Parenting in the 21st Century: Part II

In our last installment we focused on the story of Michael, a twelve year old who turned
tragedy into triumph by using his COMMUNICATION, CREATIVITY, and INNOVATION
skills to grapple with the very tough topic of gun violence. When children are given the
opportunity, they can effectively navigate real-world challenges by using 21st-century
skills. In this issue, we look at another young person Alicia and how she used her skills to
benefit the community.


Alicia is thirteen years old, and she lives in Los Angeles, California. While her neighborhood
is surrounded by orange groves and sunshine, the local grocery stores do not provide fresh
fruit, healthy produce, and organic food options that she and her community members need
to survive and thrive.

This is a huge issue in her community and it feels overwhelming for her to begin to figure
out what to do next. How do you bring healthy, fresh food to a food desert with limited help
and resources?

Alicia joins in together with her friends to see if they can build a community garden at their
middle school and in a few open lots in their community. She and her friends start by
following a few local community gardens on Twitter and Instagram. They reach out to a few
of the owners to see if they can buy seeds and spend the day at their farms learning how to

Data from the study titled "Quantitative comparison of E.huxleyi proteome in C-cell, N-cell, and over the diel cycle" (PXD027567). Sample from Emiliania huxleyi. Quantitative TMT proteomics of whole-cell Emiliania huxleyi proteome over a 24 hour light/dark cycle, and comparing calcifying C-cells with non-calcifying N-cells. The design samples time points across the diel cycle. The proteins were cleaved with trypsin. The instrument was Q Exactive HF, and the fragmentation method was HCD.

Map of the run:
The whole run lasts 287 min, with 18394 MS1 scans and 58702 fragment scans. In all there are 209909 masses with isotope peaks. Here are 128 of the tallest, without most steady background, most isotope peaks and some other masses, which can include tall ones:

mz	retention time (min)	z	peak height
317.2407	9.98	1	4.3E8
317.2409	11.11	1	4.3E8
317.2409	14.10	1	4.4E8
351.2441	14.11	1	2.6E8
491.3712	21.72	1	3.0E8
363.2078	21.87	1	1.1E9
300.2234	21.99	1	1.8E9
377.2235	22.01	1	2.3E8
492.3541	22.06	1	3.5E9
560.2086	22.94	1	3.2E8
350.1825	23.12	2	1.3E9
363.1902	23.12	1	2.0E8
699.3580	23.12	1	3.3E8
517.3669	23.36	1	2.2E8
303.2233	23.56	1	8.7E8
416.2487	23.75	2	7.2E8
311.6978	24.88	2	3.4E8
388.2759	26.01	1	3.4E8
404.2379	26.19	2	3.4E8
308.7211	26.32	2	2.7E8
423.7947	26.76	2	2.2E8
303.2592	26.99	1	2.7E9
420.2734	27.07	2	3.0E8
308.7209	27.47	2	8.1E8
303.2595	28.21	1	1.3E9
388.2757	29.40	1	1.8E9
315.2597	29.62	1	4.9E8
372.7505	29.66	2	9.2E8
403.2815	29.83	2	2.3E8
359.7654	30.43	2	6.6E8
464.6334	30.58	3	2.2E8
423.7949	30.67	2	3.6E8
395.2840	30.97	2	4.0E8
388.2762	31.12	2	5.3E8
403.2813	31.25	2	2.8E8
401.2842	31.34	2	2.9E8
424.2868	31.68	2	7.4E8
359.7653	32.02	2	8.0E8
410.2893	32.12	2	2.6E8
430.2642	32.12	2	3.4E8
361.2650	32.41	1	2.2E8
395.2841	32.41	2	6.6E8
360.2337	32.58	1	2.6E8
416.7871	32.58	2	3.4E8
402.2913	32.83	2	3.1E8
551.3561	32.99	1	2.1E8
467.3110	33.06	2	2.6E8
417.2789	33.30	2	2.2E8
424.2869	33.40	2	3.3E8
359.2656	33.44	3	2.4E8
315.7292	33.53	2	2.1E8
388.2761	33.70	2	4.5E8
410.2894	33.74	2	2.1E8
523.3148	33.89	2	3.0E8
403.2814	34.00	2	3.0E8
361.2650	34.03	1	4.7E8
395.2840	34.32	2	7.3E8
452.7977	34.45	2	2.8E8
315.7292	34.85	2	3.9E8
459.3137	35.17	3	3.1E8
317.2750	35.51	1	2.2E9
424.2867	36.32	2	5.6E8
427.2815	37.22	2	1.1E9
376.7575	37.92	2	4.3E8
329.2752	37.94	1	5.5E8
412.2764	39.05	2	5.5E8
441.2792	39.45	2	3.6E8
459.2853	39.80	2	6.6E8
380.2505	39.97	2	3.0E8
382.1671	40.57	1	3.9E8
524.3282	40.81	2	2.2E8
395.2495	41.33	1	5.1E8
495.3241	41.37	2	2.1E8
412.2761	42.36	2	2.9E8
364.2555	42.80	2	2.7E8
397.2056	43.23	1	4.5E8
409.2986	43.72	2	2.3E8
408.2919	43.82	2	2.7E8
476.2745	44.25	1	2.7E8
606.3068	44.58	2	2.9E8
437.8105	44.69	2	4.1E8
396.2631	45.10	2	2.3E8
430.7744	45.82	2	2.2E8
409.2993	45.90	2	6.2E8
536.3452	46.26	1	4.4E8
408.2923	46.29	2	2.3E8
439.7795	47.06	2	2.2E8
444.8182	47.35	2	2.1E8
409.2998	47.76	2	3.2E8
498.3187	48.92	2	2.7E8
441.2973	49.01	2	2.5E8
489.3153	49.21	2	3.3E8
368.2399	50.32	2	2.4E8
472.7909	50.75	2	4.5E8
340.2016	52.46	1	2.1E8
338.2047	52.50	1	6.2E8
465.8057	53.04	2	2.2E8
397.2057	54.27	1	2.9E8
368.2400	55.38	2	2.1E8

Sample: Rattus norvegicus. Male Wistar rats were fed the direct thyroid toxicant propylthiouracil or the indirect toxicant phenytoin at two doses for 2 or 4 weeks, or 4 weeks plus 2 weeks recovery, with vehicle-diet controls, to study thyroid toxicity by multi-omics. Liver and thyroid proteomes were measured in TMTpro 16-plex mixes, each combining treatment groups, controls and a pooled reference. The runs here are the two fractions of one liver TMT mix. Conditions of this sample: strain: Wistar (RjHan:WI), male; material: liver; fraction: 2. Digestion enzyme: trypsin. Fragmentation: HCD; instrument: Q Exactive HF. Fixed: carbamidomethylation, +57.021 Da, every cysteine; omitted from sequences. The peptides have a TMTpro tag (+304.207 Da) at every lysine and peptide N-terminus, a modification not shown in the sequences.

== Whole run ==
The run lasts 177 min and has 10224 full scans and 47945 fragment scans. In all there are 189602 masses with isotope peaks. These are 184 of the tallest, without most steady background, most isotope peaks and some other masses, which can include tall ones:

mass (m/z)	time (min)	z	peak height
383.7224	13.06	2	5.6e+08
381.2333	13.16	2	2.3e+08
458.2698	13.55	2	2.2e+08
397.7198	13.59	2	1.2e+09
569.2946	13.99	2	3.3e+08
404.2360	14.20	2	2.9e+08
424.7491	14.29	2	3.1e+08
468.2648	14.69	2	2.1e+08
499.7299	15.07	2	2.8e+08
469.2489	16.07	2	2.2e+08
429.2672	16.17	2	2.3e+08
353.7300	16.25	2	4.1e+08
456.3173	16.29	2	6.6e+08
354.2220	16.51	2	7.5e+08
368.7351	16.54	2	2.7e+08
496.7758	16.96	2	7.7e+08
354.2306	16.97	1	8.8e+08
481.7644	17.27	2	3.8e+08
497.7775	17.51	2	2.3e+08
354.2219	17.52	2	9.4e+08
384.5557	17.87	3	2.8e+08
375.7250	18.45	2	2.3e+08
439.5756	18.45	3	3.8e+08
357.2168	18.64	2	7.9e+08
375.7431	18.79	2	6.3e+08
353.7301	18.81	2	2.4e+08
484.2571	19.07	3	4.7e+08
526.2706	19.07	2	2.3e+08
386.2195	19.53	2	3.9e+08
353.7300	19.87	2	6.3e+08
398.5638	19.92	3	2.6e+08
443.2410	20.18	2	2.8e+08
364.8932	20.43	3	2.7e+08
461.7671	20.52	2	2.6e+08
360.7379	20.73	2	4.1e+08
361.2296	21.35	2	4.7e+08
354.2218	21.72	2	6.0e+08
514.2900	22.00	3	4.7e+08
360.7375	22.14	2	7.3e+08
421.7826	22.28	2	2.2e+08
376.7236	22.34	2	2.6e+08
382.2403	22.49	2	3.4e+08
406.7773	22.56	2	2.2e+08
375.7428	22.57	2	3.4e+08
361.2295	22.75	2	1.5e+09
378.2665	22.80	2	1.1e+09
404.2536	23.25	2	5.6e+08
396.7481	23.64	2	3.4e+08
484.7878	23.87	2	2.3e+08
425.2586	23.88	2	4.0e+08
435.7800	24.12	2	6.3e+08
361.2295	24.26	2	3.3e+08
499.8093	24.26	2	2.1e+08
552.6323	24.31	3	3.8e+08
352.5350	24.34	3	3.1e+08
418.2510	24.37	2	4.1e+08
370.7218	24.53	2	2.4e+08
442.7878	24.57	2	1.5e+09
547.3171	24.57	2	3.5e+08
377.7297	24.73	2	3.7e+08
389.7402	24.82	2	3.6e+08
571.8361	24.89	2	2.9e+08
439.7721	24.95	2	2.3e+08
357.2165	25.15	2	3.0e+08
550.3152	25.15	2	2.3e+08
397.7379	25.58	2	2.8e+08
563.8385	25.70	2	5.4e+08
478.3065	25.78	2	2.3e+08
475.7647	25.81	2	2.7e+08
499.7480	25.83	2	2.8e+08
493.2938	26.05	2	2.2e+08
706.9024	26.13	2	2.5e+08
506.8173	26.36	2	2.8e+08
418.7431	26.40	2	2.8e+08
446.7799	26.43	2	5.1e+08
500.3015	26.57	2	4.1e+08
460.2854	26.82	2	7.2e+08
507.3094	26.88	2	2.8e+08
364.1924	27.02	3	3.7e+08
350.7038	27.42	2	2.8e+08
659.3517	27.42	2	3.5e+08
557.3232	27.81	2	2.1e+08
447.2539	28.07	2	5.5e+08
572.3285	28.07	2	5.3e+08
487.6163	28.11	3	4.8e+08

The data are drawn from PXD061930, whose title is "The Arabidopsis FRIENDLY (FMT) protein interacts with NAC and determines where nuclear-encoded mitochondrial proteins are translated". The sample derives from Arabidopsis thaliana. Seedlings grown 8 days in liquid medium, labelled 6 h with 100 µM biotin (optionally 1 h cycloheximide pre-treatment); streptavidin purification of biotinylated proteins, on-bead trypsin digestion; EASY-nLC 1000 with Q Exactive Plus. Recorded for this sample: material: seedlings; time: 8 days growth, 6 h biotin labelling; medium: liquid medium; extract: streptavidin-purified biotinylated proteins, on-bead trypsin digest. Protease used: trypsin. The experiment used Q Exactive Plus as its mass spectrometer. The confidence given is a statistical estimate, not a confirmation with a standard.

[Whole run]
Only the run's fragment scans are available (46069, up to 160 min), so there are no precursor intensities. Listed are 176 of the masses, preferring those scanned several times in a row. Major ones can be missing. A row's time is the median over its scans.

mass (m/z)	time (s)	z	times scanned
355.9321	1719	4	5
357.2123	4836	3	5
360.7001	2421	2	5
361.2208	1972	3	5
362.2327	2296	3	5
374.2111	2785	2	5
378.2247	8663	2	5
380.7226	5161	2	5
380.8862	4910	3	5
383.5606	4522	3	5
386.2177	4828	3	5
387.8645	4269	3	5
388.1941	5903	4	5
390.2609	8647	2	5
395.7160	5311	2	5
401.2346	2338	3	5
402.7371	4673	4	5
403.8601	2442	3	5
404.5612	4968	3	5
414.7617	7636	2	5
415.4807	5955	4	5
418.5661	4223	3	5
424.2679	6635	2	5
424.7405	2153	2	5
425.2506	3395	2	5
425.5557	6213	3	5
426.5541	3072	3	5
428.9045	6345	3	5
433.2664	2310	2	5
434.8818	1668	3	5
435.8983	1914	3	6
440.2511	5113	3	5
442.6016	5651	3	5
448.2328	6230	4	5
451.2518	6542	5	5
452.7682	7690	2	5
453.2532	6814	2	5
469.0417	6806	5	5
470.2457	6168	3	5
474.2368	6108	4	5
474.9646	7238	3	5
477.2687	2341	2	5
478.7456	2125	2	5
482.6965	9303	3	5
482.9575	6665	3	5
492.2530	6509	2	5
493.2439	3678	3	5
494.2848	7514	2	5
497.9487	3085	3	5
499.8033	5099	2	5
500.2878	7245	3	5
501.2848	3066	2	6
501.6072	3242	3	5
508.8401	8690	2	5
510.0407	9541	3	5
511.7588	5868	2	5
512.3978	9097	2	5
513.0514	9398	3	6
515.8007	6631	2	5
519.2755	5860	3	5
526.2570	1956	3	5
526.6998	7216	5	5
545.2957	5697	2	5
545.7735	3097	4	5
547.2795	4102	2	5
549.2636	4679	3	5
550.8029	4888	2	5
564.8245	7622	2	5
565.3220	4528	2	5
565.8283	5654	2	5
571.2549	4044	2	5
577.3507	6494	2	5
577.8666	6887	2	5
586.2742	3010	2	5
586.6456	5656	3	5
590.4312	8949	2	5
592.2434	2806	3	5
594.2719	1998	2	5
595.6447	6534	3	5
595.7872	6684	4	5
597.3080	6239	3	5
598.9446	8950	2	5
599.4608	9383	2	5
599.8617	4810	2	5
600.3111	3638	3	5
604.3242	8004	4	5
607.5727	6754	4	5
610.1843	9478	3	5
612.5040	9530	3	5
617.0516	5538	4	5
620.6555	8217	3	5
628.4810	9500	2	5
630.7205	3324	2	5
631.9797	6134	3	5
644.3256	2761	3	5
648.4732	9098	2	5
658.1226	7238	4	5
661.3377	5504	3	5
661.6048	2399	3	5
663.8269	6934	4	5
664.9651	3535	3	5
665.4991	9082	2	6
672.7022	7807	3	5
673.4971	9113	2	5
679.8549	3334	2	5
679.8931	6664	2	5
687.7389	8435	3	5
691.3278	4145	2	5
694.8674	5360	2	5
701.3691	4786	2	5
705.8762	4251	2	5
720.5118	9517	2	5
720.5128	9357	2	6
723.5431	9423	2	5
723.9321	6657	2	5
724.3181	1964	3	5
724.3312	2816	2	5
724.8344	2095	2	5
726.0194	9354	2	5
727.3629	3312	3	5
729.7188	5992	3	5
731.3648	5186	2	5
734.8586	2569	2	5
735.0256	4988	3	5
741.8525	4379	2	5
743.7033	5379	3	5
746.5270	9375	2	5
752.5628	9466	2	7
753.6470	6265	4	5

plant and grow their own produce.

Alicia and her friends also ask her teacher if they can they set up a meeting with the local
representative from their district to see if they can transform a few of the open lots in their
neighborhood into local community gardens.

Fortunately, their local state representative is very receptive to the idea of using the open
spaces for good in their community and he gives them the green light to move forward and
grow the spaces with grants and funding from the state.

During the summer, Alicia and her friends spend their free time cleaning up the
neighborhood lots, painting seed boxes, planting new seeds, and recruiting other volunteers
to help keep the garden going. By the following summer, two of the open lots have been
transformed into beautiful gardens where community members can grow and buy fresh
fruits and vegetables right in their neighborhood.


Alicia created a working resource for her community by using CRITICAL THINKING,
CREATIVITY, and CHOICE. She could have chose to accept the poor food conditions in
her neighborhood, but she decided to reach out to her teachers and local state
representative to see what could be done.

When your children are enthusiastic about an idea, encourage their passion and see how
you can help them bring their ideas to life. It’s a great life lesson for children to realize that
their ideas are important, worthwhile, and worthy of development and contribution.


By Sonia Toledo, CEO of Dignity of Children